Formula One makes U.S. comeback

Posted: Thursday, September 21, 2000

Jacques Villeneuve is one of the few drivers on the Formula One circuit who has seen the Indianapolis Motor Speed way in person. That's why he wants fans attending Sunday's SAP U.S. Grand Prix not to expect a lot of passing.

Villeneuve, who won the 1995 In diana polis 500 before jumping to the worldwide F1 circuit a year later, already knows what it's like to pilot a race car around the famed 212-mile raceway. But Sunday's event will be staged on a newly constructed road course that utilizes only a portion of the Brickyard's oval.

''With Indy being one of the centers of open-wheel racing, it is quite good to go there,'' Villeneuve said. ''The only disappointment is that we are not going to be on the oval. So it's going to be strange to be there. It should be great. I just hope that the American fans don't get disappointed with the show because it is impossible to get the same kind of overtaking (passing) on a road course as you get on an oval.''

Translation: Sunday's race might be a lot like too many NASCAR Winston Cup Series stock car races this year, where the drama of passing has been replaced with the doldrums of follow-the-leader.

Nonetheless, Formula One is back in the United States for the first time since 1991, and it's back on the most hallowed piece of racing property on the planet Indianapolis Motor Speedway. Tickets for the race all 200,000 of them have been sold out since last May.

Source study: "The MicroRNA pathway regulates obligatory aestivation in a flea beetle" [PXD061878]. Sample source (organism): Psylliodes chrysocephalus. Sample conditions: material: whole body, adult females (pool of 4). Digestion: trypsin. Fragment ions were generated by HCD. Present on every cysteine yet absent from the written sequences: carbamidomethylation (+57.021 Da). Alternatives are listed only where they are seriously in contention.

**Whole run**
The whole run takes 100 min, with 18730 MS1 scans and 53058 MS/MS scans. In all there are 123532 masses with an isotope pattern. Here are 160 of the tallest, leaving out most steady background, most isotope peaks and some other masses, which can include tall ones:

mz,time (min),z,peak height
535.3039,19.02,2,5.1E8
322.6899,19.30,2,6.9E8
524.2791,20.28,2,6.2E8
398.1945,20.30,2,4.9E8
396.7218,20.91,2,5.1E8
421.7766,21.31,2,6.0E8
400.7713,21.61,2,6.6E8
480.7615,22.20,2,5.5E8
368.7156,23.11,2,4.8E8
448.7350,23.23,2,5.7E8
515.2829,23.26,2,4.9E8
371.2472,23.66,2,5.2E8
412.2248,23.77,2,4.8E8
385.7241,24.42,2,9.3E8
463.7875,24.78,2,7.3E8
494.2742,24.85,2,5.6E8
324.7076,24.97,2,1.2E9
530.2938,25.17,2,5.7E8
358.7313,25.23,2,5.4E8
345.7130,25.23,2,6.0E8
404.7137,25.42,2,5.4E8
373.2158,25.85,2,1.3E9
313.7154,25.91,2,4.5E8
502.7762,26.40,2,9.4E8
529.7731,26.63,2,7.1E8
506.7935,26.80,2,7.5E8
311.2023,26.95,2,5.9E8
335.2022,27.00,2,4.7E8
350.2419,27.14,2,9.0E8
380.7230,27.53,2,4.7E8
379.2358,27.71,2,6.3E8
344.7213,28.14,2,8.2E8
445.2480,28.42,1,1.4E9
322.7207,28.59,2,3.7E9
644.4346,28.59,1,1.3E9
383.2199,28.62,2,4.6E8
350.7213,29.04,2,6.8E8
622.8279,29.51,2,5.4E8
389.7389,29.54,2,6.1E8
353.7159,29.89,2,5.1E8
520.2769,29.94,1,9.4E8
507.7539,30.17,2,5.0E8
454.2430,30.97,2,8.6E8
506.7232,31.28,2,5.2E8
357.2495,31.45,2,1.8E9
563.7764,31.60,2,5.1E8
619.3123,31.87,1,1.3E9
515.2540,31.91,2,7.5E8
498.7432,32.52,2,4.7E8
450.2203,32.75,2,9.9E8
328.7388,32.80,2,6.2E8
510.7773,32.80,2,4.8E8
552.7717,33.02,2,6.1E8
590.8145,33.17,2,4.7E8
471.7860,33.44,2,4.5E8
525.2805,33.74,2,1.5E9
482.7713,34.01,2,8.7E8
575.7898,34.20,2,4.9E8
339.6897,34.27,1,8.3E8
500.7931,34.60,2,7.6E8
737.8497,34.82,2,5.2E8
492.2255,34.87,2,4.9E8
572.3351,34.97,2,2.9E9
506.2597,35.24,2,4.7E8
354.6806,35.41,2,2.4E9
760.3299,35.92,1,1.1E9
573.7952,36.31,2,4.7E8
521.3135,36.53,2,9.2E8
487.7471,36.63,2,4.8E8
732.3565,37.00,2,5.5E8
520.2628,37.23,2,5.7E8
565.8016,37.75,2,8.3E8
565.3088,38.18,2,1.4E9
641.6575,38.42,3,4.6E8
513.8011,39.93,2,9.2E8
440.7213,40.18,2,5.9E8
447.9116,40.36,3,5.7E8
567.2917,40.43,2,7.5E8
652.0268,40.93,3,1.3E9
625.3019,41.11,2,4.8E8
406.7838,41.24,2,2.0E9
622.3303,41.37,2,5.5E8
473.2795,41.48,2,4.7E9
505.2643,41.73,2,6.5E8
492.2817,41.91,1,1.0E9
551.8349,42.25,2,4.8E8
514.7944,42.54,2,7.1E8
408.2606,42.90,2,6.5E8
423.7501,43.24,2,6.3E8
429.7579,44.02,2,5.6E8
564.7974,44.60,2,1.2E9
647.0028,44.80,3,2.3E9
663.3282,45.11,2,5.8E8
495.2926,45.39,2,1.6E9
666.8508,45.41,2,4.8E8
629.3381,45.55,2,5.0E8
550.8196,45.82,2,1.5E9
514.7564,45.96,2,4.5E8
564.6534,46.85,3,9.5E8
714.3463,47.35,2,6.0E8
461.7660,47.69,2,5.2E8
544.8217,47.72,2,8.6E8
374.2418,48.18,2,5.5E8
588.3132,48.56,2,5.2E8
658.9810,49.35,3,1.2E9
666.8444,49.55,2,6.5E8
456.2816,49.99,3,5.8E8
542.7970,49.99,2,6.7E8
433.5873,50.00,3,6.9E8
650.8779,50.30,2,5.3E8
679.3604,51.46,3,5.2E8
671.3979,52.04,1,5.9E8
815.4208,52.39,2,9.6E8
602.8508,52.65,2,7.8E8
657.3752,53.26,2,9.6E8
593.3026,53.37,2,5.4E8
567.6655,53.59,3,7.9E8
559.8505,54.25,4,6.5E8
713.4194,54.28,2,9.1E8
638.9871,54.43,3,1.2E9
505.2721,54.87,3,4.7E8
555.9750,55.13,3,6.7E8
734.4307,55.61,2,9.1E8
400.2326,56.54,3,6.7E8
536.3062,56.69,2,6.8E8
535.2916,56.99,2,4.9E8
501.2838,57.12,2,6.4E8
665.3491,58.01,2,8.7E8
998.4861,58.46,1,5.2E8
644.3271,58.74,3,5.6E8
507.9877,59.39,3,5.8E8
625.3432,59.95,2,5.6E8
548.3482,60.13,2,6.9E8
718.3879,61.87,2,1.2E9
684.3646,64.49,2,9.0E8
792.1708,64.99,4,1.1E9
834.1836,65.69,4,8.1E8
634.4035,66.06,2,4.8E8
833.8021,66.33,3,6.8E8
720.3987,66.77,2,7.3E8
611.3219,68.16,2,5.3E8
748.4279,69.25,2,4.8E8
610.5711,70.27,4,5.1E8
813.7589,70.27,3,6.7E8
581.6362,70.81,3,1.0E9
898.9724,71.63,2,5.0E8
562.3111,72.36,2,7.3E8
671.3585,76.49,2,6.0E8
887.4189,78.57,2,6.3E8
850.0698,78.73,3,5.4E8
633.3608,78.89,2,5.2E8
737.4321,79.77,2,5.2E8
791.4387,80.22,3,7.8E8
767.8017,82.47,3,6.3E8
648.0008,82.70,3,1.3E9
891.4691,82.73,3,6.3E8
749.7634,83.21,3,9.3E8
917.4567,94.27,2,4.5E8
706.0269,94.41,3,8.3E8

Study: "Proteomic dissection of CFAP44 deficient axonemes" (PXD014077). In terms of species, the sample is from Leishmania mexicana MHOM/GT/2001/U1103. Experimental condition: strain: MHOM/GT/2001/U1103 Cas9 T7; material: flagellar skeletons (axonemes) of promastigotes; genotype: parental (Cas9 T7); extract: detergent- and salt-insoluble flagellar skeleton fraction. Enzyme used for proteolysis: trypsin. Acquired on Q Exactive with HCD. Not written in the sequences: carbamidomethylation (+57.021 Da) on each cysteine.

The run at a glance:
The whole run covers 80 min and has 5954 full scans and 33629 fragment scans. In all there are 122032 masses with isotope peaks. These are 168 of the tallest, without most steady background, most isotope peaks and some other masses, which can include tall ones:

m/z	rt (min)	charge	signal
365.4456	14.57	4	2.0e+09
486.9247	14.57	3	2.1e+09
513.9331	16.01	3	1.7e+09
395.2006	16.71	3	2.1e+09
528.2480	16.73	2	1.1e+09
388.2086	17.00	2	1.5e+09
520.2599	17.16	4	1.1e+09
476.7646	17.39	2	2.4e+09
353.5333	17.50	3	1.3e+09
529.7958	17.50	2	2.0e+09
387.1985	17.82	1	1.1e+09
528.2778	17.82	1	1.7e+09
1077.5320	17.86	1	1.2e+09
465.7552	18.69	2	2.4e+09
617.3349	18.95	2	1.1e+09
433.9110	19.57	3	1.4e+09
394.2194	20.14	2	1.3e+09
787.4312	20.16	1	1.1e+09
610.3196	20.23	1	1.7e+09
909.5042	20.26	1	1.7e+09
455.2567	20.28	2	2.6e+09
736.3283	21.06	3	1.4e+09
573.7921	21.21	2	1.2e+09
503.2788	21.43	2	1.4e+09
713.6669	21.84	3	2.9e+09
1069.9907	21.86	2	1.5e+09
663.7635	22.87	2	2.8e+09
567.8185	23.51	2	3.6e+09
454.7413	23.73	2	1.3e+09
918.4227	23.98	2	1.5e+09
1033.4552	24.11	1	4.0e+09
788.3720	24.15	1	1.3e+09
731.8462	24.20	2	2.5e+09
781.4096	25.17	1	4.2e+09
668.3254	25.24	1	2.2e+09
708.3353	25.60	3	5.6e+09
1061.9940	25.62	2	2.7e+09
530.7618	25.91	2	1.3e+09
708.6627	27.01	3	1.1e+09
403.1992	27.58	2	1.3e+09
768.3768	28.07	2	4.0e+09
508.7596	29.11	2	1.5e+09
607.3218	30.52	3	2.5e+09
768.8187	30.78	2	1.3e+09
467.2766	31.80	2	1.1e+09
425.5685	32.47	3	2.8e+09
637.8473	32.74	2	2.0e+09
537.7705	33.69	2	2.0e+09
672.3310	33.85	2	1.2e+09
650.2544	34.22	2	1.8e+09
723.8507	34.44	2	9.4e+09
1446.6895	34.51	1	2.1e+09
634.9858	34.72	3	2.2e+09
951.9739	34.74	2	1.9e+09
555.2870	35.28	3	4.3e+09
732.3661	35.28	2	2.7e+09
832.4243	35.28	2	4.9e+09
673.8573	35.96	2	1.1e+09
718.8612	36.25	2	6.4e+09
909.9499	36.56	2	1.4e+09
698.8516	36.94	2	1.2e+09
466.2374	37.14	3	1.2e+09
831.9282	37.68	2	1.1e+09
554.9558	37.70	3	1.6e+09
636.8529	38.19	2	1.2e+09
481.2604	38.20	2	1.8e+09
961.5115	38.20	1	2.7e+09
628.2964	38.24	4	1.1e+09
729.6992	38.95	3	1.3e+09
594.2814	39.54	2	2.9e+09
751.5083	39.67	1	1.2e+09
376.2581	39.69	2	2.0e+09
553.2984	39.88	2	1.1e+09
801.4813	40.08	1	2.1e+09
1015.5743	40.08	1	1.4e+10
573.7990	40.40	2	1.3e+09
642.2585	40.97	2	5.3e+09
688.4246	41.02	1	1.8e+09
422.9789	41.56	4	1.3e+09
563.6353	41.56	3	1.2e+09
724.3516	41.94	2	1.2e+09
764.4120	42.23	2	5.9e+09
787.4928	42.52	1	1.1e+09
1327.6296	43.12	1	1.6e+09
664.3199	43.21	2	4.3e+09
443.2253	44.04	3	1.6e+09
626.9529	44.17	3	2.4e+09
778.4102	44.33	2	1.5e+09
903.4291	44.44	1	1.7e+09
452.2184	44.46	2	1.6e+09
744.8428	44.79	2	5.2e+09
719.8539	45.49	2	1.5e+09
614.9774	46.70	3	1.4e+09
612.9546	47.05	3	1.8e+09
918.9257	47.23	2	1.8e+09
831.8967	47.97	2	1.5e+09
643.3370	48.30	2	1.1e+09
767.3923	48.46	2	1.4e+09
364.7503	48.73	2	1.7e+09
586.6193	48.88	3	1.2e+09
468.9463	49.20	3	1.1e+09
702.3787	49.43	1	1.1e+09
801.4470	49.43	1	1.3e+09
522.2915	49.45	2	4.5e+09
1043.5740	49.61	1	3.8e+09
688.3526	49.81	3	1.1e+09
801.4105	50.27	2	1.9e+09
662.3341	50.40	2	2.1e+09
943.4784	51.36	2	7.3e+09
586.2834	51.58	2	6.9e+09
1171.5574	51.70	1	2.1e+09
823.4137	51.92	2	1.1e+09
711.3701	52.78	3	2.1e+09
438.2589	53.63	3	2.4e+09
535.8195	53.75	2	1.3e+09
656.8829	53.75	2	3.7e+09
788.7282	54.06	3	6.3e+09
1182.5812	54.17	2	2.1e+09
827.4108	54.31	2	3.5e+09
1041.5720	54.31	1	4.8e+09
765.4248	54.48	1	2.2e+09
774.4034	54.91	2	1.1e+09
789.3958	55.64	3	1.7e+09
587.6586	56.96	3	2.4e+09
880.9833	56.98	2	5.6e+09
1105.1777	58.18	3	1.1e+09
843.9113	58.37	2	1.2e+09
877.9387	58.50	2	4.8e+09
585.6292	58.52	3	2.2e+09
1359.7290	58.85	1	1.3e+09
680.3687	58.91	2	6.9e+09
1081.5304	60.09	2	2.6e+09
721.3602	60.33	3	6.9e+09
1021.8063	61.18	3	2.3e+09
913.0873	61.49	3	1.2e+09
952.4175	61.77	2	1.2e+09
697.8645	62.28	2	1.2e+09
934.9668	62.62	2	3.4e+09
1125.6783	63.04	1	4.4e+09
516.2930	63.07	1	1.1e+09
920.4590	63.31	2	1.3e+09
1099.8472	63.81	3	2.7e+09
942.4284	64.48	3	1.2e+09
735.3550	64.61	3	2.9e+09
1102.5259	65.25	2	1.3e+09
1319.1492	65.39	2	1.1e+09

''We haven't raced at Indianapolis, so we don't know what the circuit is going to be like, but I think it will be exciting,'' driver Mika Hakkinen said.

Compared to other races at the Brickyard this year, Formula One won't have a hard act to follow. At this year's Indianapolis 500 for open-wheeled cars on the Indy Racing Series, there were only six lead changes in 500 miles of racing. At the Brickyard 400 for the stock cars on the NASCAR Winston Cup Series, there were nine lead changes in 400 miles of racing.

Sunday's Formula One race will cover 190.294 miles or two hours whichever comes first on the 13-turn, 2.606-mile road course.

Unlike other tracks on the Formula One circuit around the world, drivers won't have a chance to test their exotic racers until Friday's practice session. That creates an interesting story line in the F1 championship since the road course will be new and unfamiliar to everyone.

''It will be a new experience for all of us,'' Hakkinen said. ''I'm not worried.''

Hakkinen has a slim two-point lead in the world championship standings with only two races remaining this year.

''Two points are not a lot, but I'm still in the lead,'' Hakkinen said.

Speedway officials made a virtual-reality tape available to all drivers of what it's like to drive a lap around the Indy road course. But there's nothing quite like seeing it in person.

''I've seen some video footage of the track, and it looks quite technical in the infield and quite challenging,'' said driver David Coulthard.

Indianapolis won a bidding war with Las Vegas to get the Formula One series to make a return to the United States. Once Indy got the nod to stage the event, it spent more than two years building the road course and new technical facilities throughout the infield.

Much like soccer, Formula One has a tremendous following throughout the world except the United States. Organizers hope this weekend's race will cultivate new fans.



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